Sundance: The psycho and the sexy Paris hooker

Sundance is polarized by "Simon Killer," with Brady Corbet as an American drifter sliding into madness

Published January 21, 2012 4:58PM (EST)

PARK CITY, Utah -- How you frame a work of art -- where you approach it from and what your expectations are -- has everything to do with how you receive it. I can see at least two ways to approach "Simon Killer," the impressive new film by Antonio Campos that premiered on Friday afternoon at the Sundance Film Festival, to a sharply divided response. Following a young American's erotic and psychological odyssey through the sex district of Paris, and the inner recesses of his own mind, "Simon Killer" is a brilliantly orchestrated work of cinema in a grimy, 1970s vein. (I particularly thought of "Midnight Cowboy" and "Leaving Las Vegas," and yes, I know the latter isn't a '70s film.) Whether it has anything to say beyond expressing a pretentious, juvenile darkness is hard to tell, however, and the intense ride with a poisonous main character offers little emotional payoff.

Campos is a talented young director who serves as a perfect example of how isolated the indie-film world can be from mainstream pop culture. His stylish, hypnotic debut film, "Afterschool," set among the technology-addicted denizens of an elite Eastern prep school, made him an immediate brand name among critics, festival programmers and so forth, while attracting very little audience. (I'm not damning with faint praise or anything; I too thought it was terrific.) Then he served as a producer on "Martha Marcy May Marlene," directed by his friend Sean Durkin. (Those two, along with producer-director Josh Mond, are the principals in the ultra-hip Borderline Films.)

Viewed as the next stage in Campos' development, and as an exercise in technical virtuosity, "Simon Killer" makes a lot of sense. Shot in long hand-held takes in the streets, bars and apartment buildings of Paris, the film is a mesmerizing sound-and-vision construction, occasionally disintegrating into hallucinogenic strobe effects or music-video interludes. From its first seconds Campos builds an ominous, almost nightmarish atmosphere, plunging us into the world of its title character, a post-collegiate American drifter played by Brady Corbet. Simon has recently had a bad breakup with his long-term girlfriend; he apparently did things that made her frightened (though we don't exactly know what), and while he's clearly still in love with her, he can hardly say her name without muttering "whore" or "cunt."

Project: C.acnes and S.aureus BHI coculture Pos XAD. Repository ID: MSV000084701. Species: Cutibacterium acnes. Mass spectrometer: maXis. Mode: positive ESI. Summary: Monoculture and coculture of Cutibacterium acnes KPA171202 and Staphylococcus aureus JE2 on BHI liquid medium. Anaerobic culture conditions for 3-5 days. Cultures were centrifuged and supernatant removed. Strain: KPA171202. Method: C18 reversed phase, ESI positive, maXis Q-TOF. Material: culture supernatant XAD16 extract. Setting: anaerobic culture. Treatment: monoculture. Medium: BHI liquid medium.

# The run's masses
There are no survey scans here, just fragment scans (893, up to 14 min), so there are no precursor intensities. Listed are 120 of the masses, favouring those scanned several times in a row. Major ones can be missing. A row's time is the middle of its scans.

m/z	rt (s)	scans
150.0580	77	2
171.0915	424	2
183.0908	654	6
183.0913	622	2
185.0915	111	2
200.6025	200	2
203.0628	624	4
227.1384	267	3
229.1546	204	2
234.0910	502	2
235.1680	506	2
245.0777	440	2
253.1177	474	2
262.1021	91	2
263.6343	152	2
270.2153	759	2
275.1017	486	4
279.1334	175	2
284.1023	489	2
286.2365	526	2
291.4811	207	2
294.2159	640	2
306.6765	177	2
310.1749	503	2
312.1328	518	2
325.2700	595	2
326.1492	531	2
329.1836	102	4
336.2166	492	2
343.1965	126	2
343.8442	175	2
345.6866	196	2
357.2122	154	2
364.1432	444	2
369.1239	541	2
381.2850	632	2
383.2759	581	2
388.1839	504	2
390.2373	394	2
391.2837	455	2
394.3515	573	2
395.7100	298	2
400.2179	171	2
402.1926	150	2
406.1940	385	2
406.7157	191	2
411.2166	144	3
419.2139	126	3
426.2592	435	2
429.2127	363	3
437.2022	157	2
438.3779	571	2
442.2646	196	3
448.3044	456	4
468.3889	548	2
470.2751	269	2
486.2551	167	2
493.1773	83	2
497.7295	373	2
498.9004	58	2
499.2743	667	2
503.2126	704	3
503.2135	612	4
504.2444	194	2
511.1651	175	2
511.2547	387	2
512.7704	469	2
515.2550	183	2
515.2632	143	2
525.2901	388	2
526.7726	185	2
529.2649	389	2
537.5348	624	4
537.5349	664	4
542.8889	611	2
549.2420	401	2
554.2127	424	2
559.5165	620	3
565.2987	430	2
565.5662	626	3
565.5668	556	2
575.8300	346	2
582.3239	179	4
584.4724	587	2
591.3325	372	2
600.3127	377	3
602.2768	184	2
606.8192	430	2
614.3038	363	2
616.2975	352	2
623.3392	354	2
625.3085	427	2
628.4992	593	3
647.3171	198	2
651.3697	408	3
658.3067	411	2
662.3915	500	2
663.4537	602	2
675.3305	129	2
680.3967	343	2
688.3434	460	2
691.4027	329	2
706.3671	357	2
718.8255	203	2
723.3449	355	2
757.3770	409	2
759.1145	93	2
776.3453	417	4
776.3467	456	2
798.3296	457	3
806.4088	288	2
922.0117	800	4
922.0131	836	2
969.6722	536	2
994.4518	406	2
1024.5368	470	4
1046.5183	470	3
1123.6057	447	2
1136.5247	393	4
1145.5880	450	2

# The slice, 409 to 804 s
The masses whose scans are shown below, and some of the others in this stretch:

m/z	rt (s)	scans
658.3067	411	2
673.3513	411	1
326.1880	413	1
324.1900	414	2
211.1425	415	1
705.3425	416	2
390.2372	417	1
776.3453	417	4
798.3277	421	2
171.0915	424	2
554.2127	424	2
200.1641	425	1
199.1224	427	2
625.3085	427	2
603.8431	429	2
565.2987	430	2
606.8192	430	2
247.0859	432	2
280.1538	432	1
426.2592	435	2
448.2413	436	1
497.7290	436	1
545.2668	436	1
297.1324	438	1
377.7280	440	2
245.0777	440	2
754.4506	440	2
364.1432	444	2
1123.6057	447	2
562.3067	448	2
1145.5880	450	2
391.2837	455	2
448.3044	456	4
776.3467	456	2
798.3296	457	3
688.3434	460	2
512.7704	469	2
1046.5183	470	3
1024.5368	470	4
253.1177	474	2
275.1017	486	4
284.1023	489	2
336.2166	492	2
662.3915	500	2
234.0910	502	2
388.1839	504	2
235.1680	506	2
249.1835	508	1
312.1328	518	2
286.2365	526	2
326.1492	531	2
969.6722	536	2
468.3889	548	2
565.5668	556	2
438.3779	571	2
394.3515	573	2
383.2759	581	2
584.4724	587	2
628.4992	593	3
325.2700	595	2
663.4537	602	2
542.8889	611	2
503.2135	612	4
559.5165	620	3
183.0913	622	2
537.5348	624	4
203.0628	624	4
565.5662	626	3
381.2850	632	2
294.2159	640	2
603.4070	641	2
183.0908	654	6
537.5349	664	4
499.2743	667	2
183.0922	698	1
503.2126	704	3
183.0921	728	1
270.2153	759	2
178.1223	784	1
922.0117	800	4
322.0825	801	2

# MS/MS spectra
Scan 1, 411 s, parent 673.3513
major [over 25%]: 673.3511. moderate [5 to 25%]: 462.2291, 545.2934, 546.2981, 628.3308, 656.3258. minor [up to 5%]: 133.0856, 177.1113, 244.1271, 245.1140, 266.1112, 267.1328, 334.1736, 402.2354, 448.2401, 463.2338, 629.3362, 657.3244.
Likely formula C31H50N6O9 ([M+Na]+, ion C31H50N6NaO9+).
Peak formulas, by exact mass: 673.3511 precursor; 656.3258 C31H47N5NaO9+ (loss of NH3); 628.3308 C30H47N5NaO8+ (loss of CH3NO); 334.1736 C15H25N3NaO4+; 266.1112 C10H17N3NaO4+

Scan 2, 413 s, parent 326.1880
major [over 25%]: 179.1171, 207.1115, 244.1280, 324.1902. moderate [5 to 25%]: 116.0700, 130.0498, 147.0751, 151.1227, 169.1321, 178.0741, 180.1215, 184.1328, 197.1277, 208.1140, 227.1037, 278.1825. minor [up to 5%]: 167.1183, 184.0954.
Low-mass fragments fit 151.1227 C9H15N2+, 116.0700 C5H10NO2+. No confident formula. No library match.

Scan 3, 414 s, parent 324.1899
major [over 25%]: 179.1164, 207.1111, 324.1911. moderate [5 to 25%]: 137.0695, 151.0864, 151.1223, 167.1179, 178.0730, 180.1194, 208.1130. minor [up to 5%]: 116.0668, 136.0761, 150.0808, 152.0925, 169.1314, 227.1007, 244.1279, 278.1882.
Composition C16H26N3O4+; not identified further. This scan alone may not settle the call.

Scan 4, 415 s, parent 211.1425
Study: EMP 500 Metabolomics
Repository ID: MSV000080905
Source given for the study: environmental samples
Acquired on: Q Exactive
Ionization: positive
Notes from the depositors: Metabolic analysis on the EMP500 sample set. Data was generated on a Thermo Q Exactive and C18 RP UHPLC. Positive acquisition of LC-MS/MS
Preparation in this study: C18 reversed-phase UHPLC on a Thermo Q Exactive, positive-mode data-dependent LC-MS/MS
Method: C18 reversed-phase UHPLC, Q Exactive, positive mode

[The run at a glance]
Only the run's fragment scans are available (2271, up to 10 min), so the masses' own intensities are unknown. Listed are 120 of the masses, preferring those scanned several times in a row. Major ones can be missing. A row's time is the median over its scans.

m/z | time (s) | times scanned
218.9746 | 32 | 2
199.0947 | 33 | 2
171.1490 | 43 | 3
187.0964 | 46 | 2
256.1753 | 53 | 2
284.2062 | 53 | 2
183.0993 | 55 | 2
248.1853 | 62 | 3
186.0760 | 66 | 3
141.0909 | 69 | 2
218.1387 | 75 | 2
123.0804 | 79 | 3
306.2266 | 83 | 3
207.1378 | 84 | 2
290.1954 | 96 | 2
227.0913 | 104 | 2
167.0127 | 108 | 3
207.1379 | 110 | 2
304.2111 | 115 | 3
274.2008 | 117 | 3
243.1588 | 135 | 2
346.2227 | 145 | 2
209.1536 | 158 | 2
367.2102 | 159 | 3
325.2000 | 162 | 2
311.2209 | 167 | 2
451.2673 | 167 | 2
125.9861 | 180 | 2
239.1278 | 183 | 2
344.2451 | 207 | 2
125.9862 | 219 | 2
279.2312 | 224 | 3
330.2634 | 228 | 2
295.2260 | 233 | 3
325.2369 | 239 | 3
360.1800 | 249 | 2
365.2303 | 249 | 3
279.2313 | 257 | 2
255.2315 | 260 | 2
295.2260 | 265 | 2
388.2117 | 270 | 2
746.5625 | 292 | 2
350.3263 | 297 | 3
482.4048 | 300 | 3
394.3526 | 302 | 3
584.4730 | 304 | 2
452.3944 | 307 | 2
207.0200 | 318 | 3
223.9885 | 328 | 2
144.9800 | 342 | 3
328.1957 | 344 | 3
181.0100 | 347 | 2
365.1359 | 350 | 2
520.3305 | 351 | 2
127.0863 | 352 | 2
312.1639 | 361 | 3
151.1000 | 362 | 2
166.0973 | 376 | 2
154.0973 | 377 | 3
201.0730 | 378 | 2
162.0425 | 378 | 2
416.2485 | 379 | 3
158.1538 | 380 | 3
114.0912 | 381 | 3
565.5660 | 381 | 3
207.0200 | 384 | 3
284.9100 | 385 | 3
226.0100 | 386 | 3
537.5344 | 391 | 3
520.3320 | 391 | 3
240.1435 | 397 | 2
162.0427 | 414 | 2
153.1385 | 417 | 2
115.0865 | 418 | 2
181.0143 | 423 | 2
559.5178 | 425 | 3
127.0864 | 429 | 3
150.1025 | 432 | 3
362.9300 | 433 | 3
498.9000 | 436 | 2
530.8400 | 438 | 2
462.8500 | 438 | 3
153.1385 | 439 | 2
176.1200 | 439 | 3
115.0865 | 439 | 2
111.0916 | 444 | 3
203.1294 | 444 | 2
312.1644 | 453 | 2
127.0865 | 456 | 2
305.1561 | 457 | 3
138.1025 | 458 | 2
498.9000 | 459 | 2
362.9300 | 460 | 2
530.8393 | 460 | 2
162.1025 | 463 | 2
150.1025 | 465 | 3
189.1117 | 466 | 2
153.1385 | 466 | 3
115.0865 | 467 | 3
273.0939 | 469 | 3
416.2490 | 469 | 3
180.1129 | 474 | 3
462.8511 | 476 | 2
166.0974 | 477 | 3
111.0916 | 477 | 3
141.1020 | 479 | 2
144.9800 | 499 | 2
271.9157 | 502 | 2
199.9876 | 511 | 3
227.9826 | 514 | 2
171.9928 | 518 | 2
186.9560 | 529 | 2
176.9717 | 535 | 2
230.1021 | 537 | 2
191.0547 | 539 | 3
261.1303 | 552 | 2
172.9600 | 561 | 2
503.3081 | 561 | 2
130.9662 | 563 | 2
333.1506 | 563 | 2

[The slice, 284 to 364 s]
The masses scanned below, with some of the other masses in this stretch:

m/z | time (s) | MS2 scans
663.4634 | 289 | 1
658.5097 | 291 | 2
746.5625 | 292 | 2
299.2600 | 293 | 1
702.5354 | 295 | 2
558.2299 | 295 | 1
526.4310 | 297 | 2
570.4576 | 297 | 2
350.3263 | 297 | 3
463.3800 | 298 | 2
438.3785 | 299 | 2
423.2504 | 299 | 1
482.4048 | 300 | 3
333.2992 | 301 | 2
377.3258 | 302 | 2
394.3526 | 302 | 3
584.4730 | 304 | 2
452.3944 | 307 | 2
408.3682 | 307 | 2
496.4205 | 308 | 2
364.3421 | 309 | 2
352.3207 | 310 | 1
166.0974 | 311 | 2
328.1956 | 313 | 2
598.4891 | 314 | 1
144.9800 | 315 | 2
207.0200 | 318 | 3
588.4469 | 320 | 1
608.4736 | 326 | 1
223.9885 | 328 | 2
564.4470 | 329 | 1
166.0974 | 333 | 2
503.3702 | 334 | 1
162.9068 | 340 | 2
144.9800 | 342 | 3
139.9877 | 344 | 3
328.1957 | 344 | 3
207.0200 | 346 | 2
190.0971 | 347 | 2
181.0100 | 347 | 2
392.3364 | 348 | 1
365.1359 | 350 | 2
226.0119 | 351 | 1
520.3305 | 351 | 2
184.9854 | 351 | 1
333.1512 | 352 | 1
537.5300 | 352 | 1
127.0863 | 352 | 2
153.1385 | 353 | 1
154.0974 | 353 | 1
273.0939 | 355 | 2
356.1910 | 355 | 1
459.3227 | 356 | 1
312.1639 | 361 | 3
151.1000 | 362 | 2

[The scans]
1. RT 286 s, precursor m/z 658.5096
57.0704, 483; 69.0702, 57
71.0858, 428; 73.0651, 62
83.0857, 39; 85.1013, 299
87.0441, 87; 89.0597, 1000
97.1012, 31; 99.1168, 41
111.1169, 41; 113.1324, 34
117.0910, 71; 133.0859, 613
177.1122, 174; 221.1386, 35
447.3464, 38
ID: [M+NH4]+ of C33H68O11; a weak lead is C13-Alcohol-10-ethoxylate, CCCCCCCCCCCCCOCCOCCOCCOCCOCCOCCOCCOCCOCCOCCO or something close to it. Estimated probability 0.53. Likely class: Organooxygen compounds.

Corbet gives a powerful and multifaceted performance, playing Simon both as a recognizable and at least halfway sympathetic young guy -- egotistical, fiercely romantic, all too willing to drag a girl into a torrid love affair and then cheat on her -- and as something much more alien and terrifying. From the first moments we see Simon, chain-smoking, stubbly, clearly unwashed and underslept, it's clear that the guy is ill. We just don't know how ill, or in what way. In his effort to forget the perfidious Michelle, Simon takes up with a skinny, biracial hooker who goes by Victoria (the excellent Mati Diop). At first it's just professional sex -- "I'm not your girlfriend, you can say anything to me," she tells him -- but something clicks between them, and when Simon shows up at her apartment after getting beaten up in the street and asks for shelter, she doesn't say no.

Yeah, this is a love story featuring a whore with a heart of gold, at least in part, and that's where my ambivalence about "Simon Killer" starts to kick in. This film is very different in approach and style from "Afterschool," but demonstrates every bit as much command of the technical side of cinema. Every shot, every line of dialogue, every musical cue and every snippet of ambient sound has been considered, and is there for a reason. Corbet and Diop develop a powerful erotic chemistry that makes their characters' hackneyed situation seem real and vivid, and even renders plausible their ill-considered scheme to blackmail one of Victoria's johns. For a long time, I was grooving so hard on the experience of watching the film that I shelved my concerns about the story it's telling, which is a predictable and overly engineered one-way trip to hell.

I definitely shouldn't issue spoilers on a movie you won't get to see for months, but let's see now: There's the title, first of all. And Campos has made clear that "Simon Killer" was partly inspired by the case of Joran van der Sloot, the principal suspect in the 2005 disappearance of Natalee Holloway, who was later convicted of murdering a different woman in Peru. Tabloid crime stories are as valid a source as anything else, I suppose. In this case I felt disappointed that a movie with so much sensual sizzle and possibility turns gradually into a grim, deterministic noir with a muddled, indecisive, screw-the-audience conclusion.

By Andrew O'Hehir

Andrew O'Hehir is executive editor of Salon.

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Movies Simon Killer Sundance Film Festival